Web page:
Allen Park — Beyond quarterback Jared Goff, here are five questions facing the Detroit Lions’ offense heading into the season.
► How long will it take Sewell to live up to draft slot?
Unlike MLB or the NHL, where draft picks have years to develop before they make their professional debuts, early-round selections in the NFL are looked upon to contribute immediately, while top-10 picks such as offensive tackle Penei Sewell face even loftier outside expectations.
The early analysis after the Lions snagged Sewell with the No. 7 pick in this year’s draft envisioned a team on the verge of having one of the league’s elite offensive lines, essentially ignoring the likelihood the rookie could struggle at the start.
Yet the signs were there. Sewell, still not old enough to legally order a beer, had opted out of the previous college season. More notably, he was being asked to change positions, from left to right tackle — a taller task than often assumed.
In the preseason, the magnitude of those challenges revealed themselves as Sewell was beaten by a sack on his third snap and continued to struggle in pass protection throughout the exhibition slate.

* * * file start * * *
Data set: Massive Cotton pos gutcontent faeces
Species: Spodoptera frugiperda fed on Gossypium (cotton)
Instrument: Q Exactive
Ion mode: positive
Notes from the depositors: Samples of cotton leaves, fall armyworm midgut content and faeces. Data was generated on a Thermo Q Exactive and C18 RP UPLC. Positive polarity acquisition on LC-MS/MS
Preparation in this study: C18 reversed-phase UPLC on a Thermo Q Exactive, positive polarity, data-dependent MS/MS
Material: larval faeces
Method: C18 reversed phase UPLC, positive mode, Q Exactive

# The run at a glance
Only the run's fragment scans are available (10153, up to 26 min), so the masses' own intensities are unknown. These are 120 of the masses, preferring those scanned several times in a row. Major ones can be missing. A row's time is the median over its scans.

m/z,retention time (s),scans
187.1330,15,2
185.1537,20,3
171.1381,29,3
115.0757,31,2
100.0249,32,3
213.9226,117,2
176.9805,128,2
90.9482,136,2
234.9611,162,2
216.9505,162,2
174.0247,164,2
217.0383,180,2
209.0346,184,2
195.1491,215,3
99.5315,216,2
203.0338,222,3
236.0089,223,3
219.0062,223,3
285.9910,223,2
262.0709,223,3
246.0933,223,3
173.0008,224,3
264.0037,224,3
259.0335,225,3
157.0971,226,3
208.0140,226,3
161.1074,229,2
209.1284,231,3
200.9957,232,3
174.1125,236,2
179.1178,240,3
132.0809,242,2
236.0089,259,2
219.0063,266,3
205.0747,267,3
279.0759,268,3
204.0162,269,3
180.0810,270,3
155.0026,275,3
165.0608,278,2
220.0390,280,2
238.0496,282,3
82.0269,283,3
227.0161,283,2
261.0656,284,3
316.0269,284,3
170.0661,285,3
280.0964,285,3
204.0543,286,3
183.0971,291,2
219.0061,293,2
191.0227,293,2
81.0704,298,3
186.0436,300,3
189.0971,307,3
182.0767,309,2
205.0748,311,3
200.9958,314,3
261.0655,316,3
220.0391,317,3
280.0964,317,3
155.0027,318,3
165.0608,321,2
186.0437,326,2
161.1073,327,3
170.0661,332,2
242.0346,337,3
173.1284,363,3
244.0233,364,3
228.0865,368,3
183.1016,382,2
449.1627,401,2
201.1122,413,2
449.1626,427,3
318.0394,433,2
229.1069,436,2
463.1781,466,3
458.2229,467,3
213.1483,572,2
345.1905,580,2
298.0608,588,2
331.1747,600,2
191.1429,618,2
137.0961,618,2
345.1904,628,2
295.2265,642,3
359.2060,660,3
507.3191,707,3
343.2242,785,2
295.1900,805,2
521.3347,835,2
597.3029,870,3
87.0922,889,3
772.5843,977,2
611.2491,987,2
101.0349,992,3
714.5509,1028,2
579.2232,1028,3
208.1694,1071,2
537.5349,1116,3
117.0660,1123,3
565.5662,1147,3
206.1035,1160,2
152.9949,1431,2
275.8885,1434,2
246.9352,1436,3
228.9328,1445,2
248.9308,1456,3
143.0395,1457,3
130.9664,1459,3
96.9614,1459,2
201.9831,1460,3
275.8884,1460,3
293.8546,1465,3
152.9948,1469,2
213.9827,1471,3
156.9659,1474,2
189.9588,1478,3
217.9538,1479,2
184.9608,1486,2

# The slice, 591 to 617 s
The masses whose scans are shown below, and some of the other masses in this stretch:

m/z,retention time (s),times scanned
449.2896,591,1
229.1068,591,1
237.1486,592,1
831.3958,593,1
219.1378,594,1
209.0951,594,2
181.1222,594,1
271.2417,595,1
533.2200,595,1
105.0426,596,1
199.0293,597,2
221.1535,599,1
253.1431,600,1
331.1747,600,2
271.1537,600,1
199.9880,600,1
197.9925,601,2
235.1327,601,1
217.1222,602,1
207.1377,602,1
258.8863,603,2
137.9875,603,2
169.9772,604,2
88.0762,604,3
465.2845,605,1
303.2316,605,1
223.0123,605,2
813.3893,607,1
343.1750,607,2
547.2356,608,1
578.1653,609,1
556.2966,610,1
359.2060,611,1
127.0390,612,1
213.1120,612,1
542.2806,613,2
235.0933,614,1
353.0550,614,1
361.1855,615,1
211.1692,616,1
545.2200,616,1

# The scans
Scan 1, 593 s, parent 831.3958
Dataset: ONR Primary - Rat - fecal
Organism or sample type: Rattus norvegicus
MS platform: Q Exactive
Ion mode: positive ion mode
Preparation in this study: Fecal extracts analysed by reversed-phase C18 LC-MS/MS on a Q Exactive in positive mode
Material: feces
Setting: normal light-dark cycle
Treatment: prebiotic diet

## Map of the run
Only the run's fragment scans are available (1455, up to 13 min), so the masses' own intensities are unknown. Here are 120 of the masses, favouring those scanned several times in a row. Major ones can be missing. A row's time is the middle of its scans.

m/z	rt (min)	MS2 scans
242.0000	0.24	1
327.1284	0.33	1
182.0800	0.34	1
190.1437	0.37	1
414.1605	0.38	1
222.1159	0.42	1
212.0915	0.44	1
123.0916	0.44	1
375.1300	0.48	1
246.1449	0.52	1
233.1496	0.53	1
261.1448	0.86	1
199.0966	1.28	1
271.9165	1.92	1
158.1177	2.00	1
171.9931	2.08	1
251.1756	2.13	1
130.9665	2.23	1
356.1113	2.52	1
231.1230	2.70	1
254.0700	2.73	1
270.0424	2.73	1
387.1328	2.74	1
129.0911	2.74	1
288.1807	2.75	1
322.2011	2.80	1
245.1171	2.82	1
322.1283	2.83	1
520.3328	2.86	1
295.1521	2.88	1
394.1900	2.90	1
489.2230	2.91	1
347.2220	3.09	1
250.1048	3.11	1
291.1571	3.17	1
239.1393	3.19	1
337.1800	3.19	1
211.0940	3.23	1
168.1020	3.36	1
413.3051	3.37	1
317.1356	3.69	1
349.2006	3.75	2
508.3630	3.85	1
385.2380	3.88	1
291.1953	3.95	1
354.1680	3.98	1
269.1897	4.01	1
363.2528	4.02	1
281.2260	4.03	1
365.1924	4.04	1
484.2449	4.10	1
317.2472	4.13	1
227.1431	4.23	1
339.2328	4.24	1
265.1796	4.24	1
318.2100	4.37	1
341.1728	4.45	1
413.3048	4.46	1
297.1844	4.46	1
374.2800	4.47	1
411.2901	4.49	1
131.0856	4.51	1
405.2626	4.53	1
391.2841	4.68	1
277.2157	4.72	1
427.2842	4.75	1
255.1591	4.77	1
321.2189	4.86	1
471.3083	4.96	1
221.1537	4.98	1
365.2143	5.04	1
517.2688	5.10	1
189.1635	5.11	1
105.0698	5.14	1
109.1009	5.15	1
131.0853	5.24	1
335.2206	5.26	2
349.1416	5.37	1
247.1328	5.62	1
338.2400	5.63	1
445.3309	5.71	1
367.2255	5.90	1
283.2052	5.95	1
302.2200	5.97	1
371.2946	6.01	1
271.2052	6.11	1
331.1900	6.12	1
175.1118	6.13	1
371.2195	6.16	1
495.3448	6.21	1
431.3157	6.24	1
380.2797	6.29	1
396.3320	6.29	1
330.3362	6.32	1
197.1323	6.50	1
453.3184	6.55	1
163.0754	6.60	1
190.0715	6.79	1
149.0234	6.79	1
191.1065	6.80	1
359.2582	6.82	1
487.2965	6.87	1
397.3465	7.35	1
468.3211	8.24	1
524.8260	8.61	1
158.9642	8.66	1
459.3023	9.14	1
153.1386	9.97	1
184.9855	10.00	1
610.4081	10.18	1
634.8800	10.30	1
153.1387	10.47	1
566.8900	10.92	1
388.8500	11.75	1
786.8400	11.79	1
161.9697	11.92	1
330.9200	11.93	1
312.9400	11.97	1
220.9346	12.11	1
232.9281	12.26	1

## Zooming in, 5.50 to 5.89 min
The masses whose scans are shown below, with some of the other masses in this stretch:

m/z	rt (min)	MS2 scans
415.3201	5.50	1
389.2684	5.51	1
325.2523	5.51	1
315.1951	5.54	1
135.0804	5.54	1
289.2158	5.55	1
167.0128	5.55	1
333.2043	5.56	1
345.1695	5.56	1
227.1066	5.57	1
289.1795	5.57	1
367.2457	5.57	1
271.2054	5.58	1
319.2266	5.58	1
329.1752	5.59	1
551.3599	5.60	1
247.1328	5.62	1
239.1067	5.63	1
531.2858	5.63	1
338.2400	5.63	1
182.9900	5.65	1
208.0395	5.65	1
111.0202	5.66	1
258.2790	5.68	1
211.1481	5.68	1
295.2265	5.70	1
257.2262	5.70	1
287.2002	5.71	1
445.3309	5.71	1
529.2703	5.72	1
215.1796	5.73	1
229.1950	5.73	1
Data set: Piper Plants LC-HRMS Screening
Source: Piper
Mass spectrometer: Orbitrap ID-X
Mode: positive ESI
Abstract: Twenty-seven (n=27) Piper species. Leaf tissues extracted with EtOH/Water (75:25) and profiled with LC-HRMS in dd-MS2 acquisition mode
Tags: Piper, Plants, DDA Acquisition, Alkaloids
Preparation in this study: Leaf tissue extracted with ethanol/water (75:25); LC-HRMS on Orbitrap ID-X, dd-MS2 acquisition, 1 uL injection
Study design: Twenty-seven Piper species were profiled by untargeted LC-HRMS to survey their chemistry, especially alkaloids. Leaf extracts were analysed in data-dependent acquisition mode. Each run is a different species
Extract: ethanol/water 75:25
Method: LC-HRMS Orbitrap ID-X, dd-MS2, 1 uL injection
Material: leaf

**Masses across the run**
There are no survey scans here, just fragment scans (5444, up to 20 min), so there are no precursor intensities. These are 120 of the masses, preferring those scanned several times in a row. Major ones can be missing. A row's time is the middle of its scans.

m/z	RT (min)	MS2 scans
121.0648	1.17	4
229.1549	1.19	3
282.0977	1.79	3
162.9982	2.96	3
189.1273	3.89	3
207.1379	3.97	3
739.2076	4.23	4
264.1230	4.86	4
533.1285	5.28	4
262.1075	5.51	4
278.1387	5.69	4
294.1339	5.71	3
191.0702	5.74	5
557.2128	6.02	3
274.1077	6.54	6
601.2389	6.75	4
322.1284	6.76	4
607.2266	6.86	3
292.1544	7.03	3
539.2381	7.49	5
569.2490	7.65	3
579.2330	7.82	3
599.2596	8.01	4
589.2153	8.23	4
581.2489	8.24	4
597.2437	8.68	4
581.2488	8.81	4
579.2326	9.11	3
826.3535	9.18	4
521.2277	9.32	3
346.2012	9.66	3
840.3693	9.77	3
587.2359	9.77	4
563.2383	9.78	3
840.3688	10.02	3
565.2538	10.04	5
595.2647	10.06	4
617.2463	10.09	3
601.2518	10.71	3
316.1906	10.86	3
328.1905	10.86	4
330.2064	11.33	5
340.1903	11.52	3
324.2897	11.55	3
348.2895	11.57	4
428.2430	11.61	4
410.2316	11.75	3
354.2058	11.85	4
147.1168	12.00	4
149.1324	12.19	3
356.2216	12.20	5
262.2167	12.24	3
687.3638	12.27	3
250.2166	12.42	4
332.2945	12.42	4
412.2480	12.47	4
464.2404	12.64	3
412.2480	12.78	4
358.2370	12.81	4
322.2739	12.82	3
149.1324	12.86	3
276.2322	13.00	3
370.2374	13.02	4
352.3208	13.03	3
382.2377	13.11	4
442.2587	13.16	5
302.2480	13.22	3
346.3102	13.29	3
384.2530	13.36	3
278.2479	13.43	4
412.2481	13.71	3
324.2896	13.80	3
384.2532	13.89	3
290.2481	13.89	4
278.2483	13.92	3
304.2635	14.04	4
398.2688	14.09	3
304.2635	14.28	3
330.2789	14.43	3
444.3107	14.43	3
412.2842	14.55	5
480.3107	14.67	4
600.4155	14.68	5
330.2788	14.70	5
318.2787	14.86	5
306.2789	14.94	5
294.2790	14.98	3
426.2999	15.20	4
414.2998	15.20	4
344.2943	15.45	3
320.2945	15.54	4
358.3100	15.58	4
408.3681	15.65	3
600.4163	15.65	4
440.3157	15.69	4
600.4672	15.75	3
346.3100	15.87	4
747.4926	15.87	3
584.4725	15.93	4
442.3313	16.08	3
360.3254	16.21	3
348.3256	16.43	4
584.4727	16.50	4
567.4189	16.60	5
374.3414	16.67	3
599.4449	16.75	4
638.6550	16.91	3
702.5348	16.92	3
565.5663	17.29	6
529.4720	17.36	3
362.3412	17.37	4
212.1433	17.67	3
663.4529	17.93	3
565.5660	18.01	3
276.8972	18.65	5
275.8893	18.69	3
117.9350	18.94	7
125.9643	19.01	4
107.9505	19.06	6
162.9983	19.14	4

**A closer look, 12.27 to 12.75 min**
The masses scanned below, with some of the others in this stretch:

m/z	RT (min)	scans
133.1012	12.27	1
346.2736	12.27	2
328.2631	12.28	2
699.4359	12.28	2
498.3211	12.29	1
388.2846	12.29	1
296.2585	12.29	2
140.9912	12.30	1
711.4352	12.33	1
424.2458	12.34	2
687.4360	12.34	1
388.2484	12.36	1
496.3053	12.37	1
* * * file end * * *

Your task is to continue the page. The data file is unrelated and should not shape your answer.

The segment of the fan base that unrealistically expected immediate impact will inevitably start whispering “bust” each time Sewell gets beat, but patience will be required. It’s going to take the 6-foot-5, 330-pounder a minute to get his bearings. In fact, it might take much of his first season.
► What is Hockenson’s ceiling?
Another former top-10 draft pick, T.J. Hockenson moved beyond his own rookie struggles to earn Pro Bowl honors his second season. Sure, he benefitted from friend and mentor George Kittle being sidelined by injury much of the 2020 campaign, but Hockenson’s 67 catches for 723 yards and six touchdowns during his age-23 season begins to fulfill the promise the franchise saw when the selected him with the No. 8 pick in 2019.
But there’s a realistic possibility Hockenson dwarfs that production in Year 3, potentially joining the upper echelon of tight end producers in Kittle, Darren Waller and the gold standard at the position, Travis Kelce.